How well are we connected with Uganda’s vibrant culture? Meet creatives making waves in music, arts, fashion, and culture.
Music that elevates the soul
Singer Cindy Sanyu, also known as “the King herself,” has been gracing the radio waves as an independent female artist for the last two decades with an empowering message to share with all women.
Her sound is influenced by her childhood growing up in the Ntinda barracks where she was surrounded by three styles of music: dancehall, Congolese, and South African. These sum up her unique style and sound that differentiates her from other artists.
Cindy sings in English, Luganda, and Kiswahili with a focus on the East African audience, in particular women.
“I love to empower women. I feel like women are not celebrated enough, and yet they have so much to do. They bring so much to society. They raise generations, but nobody takes time to make them feel beautiful, strong, powerful, and appreciated.”
She was proud to share her mentorship of other young women in the music industry.
“I’m mentoring new talent, and you’re about to feel their fire.”
Swangz Avenue is the leading record label and production in Uganda. Swangz started in Muswangala ghetto when a group of young music-loving friends got together and created chart-topping hits that redefined the East African music landscape.
Artists who were core to this movement in 2008, included Moze & Radio, Gnl Zamba, Benon & Vampos, Michael Ross, and Raba Daba. They all went on to grow their craft and won global awards becoming continental brands.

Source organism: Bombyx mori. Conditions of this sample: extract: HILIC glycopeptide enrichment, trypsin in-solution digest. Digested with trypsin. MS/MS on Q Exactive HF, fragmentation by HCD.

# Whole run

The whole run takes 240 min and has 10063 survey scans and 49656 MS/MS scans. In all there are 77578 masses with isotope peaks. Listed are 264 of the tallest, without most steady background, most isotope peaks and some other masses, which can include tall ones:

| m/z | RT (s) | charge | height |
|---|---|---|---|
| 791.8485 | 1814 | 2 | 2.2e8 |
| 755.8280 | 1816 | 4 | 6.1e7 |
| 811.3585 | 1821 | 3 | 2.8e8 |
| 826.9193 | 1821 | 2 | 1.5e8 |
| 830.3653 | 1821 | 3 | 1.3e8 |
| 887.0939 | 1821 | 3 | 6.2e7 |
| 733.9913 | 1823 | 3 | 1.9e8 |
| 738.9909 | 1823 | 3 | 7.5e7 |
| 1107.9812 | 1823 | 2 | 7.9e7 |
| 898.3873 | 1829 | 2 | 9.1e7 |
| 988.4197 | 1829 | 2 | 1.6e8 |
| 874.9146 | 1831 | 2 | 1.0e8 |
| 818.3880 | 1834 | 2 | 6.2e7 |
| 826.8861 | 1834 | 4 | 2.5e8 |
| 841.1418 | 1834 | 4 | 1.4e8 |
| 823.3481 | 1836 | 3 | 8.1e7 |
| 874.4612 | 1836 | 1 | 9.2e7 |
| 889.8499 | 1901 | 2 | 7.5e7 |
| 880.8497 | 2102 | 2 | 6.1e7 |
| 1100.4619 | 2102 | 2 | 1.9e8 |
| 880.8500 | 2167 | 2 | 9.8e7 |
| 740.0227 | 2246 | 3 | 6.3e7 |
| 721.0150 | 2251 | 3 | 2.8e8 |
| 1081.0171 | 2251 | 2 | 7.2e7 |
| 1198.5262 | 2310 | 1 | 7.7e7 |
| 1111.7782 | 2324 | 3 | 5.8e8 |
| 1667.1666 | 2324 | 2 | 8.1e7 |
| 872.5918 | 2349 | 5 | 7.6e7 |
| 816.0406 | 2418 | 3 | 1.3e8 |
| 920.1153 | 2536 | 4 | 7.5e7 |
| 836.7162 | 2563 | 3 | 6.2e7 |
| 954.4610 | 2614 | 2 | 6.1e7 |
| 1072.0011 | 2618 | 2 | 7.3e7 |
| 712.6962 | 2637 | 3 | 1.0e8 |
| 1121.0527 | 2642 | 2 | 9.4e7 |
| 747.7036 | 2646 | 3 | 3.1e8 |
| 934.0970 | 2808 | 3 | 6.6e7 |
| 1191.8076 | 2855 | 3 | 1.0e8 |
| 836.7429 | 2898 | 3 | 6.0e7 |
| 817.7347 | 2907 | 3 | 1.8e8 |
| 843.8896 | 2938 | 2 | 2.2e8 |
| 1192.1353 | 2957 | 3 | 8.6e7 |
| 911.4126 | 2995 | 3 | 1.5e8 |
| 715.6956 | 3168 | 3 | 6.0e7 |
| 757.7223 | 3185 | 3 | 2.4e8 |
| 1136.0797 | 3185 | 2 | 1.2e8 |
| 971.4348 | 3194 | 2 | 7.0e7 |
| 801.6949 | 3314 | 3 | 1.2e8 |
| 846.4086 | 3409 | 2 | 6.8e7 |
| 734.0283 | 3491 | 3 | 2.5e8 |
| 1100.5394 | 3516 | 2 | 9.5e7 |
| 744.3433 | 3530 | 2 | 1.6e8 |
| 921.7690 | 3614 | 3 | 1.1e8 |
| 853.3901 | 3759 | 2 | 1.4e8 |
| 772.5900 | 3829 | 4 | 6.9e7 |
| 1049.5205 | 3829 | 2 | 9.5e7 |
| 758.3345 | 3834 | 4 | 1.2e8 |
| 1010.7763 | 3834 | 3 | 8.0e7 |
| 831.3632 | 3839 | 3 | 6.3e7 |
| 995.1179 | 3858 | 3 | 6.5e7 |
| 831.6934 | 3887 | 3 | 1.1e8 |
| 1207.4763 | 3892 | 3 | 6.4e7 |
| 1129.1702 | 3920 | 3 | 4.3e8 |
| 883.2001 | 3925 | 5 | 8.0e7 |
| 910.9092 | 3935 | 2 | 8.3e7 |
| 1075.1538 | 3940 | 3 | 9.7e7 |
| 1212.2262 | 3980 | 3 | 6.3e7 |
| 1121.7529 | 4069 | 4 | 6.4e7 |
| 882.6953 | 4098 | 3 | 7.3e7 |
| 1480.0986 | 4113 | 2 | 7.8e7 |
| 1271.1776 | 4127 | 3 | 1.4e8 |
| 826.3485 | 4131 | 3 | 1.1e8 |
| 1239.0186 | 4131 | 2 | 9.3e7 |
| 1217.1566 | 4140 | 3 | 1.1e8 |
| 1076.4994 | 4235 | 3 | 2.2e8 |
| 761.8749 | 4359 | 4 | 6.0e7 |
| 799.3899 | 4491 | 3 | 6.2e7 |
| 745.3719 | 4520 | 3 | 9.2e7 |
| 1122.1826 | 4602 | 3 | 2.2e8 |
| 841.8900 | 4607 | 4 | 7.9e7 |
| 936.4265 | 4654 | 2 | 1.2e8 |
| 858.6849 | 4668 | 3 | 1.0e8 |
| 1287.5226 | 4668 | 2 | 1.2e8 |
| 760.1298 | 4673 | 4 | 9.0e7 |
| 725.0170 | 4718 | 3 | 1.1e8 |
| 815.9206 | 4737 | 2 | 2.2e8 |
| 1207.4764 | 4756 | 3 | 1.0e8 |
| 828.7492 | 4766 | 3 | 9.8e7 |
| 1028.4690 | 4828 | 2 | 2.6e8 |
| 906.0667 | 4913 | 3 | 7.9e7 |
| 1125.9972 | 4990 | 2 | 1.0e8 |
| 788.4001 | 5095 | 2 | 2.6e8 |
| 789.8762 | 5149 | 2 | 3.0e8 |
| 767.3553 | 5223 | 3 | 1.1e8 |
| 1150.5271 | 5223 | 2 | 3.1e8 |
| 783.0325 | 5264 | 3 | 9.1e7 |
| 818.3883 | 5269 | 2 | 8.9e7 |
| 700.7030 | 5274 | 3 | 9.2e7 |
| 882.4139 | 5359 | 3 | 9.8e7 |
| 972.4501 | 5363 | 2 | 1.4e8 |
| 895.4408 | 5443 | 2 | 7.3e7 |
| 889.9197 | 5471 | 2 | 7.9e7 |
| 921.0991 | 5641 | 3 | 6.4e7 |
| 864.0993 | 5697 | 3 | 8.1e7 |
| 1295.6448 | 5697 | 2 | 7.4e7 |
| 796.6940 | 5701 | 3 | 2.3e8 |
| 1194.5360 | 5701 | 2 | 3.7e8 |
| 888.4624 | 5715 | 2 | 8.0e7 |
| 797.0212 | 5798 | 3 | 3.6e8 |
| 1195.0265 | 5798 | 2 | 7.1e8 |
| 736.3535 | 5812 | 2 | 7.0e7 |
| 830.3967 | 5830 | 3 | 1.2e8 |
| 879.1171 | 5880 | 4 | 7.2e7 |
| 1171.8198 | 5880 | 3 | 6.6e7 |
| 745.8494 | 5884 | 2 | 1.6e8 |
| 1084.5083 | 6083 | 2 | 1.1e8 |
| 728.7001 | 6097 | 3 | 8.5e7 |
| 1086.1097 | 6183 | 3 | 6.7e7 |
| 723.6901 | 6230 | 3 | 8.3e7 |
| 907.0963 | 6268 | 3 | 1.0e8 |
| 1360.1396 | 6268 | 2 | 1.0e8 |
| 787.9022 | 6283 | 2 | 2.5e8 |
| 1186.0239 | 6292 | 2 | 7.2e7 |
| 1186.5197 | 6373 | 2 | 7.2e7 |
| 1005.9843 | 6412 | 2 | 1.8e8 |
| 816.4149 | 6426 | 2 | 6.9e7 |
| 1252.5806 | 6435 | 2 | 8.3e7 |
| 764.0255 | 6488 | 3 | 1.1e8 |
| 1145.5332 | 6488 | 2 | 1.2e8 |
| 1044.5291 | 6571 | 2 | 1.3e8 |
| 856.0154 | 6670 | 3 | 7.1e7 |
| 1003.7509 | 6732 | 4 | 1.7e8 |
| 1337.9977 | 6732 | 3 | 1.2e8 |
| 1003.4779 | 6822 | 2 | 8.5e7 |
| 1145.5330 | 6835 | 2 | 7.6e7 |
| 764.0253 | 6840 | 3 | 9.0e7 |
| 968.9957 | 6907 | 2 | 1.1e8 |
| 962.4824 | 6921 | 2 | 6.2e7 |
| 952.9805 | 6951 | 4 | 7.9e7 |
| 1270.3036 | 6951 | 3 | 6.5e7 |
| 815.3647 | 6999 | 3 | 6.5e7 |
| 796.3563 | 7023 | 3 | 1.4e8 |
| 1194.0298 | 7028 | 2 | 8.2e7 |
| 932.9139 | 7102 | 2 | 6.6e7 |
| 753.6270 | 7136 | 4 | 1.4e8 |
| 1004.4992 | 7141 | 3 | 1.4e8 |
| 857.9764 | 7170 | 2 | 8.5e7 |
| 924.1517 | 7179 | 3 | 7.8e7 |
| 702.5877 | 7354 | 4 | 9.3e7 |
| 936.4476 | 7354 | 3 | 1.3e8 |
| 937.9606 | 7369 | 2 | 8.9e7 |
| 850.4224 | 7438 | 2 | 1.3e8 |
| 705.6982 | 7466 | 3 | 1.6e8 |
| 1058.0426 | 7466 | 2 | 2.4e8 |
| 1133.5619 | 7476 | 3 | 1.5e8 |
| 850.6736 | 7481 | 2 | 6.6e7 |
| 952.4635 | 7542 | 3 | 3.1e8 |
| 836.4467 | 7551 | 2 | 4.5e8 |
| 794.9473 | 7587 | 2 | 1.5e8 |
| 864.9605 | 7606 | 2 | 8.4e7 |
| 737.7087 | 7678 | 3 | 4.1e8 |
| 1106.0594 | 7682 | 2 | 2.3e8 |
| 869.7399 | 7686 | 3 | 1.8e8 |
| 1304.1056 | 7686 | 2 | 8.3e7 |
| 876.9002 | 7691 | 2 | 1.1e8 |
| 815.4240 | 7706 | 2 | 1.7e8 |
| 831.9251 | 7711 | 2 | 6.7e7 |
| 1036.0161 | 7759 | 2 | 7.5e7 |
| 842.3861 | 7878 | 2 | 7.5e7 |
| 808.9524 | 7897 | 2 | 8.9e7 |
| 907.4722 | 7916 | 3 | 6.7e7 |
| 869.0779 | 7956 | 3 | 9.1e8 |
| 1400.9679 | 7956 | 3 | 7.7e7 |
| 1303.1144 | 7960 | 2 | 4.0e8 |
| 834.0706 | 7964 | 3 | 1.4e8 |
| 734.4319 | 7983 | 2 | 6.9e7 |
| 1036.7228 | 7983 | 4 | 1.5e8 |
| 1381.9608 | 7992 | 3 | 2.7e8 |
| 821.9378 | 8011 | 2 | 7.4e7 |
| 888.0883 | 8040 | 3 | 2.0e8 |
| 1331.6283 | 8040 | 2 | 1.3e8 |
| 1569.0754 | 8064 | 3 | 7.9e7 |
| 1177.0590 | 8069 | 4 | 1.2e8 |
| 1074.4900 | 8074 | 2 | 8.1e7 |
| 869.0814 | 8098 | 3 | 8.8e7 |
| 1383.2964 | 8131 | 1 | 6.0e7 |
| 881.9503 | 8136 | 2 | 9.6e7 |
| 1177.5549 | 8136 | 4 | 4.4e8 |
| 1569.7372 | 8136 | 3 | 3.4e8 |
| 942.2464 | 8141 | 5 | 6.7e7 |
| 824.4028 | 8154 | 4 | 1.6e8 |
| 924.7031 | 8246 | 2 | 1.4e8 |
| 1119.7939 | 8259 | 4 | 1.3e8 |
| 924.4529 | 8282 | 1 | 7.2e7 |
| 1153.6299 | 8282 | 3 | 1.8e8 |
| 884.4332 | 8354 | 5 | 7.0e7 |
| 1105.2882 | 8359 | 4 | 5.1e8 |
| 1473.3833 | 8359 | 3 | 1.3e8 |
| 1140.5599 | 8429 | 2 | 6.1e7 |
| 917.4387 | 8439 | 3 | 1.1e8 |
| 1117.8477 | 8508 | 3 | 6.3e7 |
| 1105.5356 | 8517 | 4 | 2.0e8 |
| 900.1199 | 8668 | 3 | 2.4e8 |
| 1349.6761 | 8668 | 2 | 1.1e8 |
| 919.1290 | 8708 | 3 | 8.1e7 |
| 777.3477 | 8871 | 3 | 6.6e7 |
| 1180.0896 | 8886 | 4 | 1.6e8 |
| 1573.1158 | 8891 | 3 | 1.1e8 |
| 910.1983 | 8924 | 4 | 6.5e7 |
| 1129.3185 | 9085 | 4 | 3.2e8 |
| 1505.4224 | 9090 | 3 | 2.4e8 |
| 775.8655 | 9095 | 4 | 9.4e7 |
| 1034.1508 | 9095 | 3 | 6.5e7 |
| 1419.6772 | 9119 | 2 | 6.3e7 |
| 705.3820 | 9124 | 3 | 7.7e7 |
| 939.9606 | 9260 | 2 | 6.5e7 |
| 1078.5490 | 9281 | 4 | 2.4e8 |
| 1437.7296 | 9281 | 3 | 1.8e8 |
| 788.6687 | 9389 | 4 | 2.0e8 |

Now, Ugandan artists are competing for Ugandan ears with global artists.
Swangz Founder, Julius Kyazze shares: “The new local has been redefined for the ones seeking to grow and it’s ours to take. There’s never been a better time for African art and to be African. So as a business, we are looking at how best to play at a global level that’s hungry for African art.”
Vibrant Art That Tells A Story
In the world of art, Wamala Kyeyune Joseph, the director of Vodo Arts Society, notes a rising appreciation of art in Uganda and the potential of art to serve as a vehicle of change.
Wamala said, “What I’m looking forward to in the future is an art form that informs and draws lines of connection between what was and what is current. So that as a society we have an understanding of our past before it gets lost.”
In the painting above, a child is caught in the middle of Ugandan politics and praying for better days and financial freedom.
This painting depicts the hustle of a breadwinner selling hand woven baskets in the city.
Noticed the way people dress up in Uganda? Let’s talk about Fashion Alas!
The fashion industry is one of the fastest growing sectors in Uganda. Young fashionista of Urban Styles, Bwaita Aggrey observed:
“Previously, there was a belief that imported is quality – something made from here is not quality however good it was. Today people are coming to appreciate more locally made trends rather than international ones.”
Larry Casual is…INSERT
Some of the fashion trends in Uganda include kitenge, or African print – a vibrant representation of pride in African culture. The kitenge is the name of the East African cotton fabric that is dyed in colorful patterns. While the kitenge was traditionally worn wrapped around the waist, there has been an explosion of creativity in different ways of designing and wearing the kitenge. Now, kitenge is found on shoes, bags, and accessories in addition to being worn as an outfit.
Another trend is the kaftan, which is a kind of tunic popularly worn in West African countries such as Nigeria and Ghana. The kaftans are usually embroidered with different designing, giving each outfit a distinct look.
Kyeki ganye – What’s up?
It’s kawa – It’s cool/fine
Ebintwala – things are not kawa, being broke is taking me (alluding to the song “Ebintwala”)
Banange – my goodness
Bambi – an expression of sympathy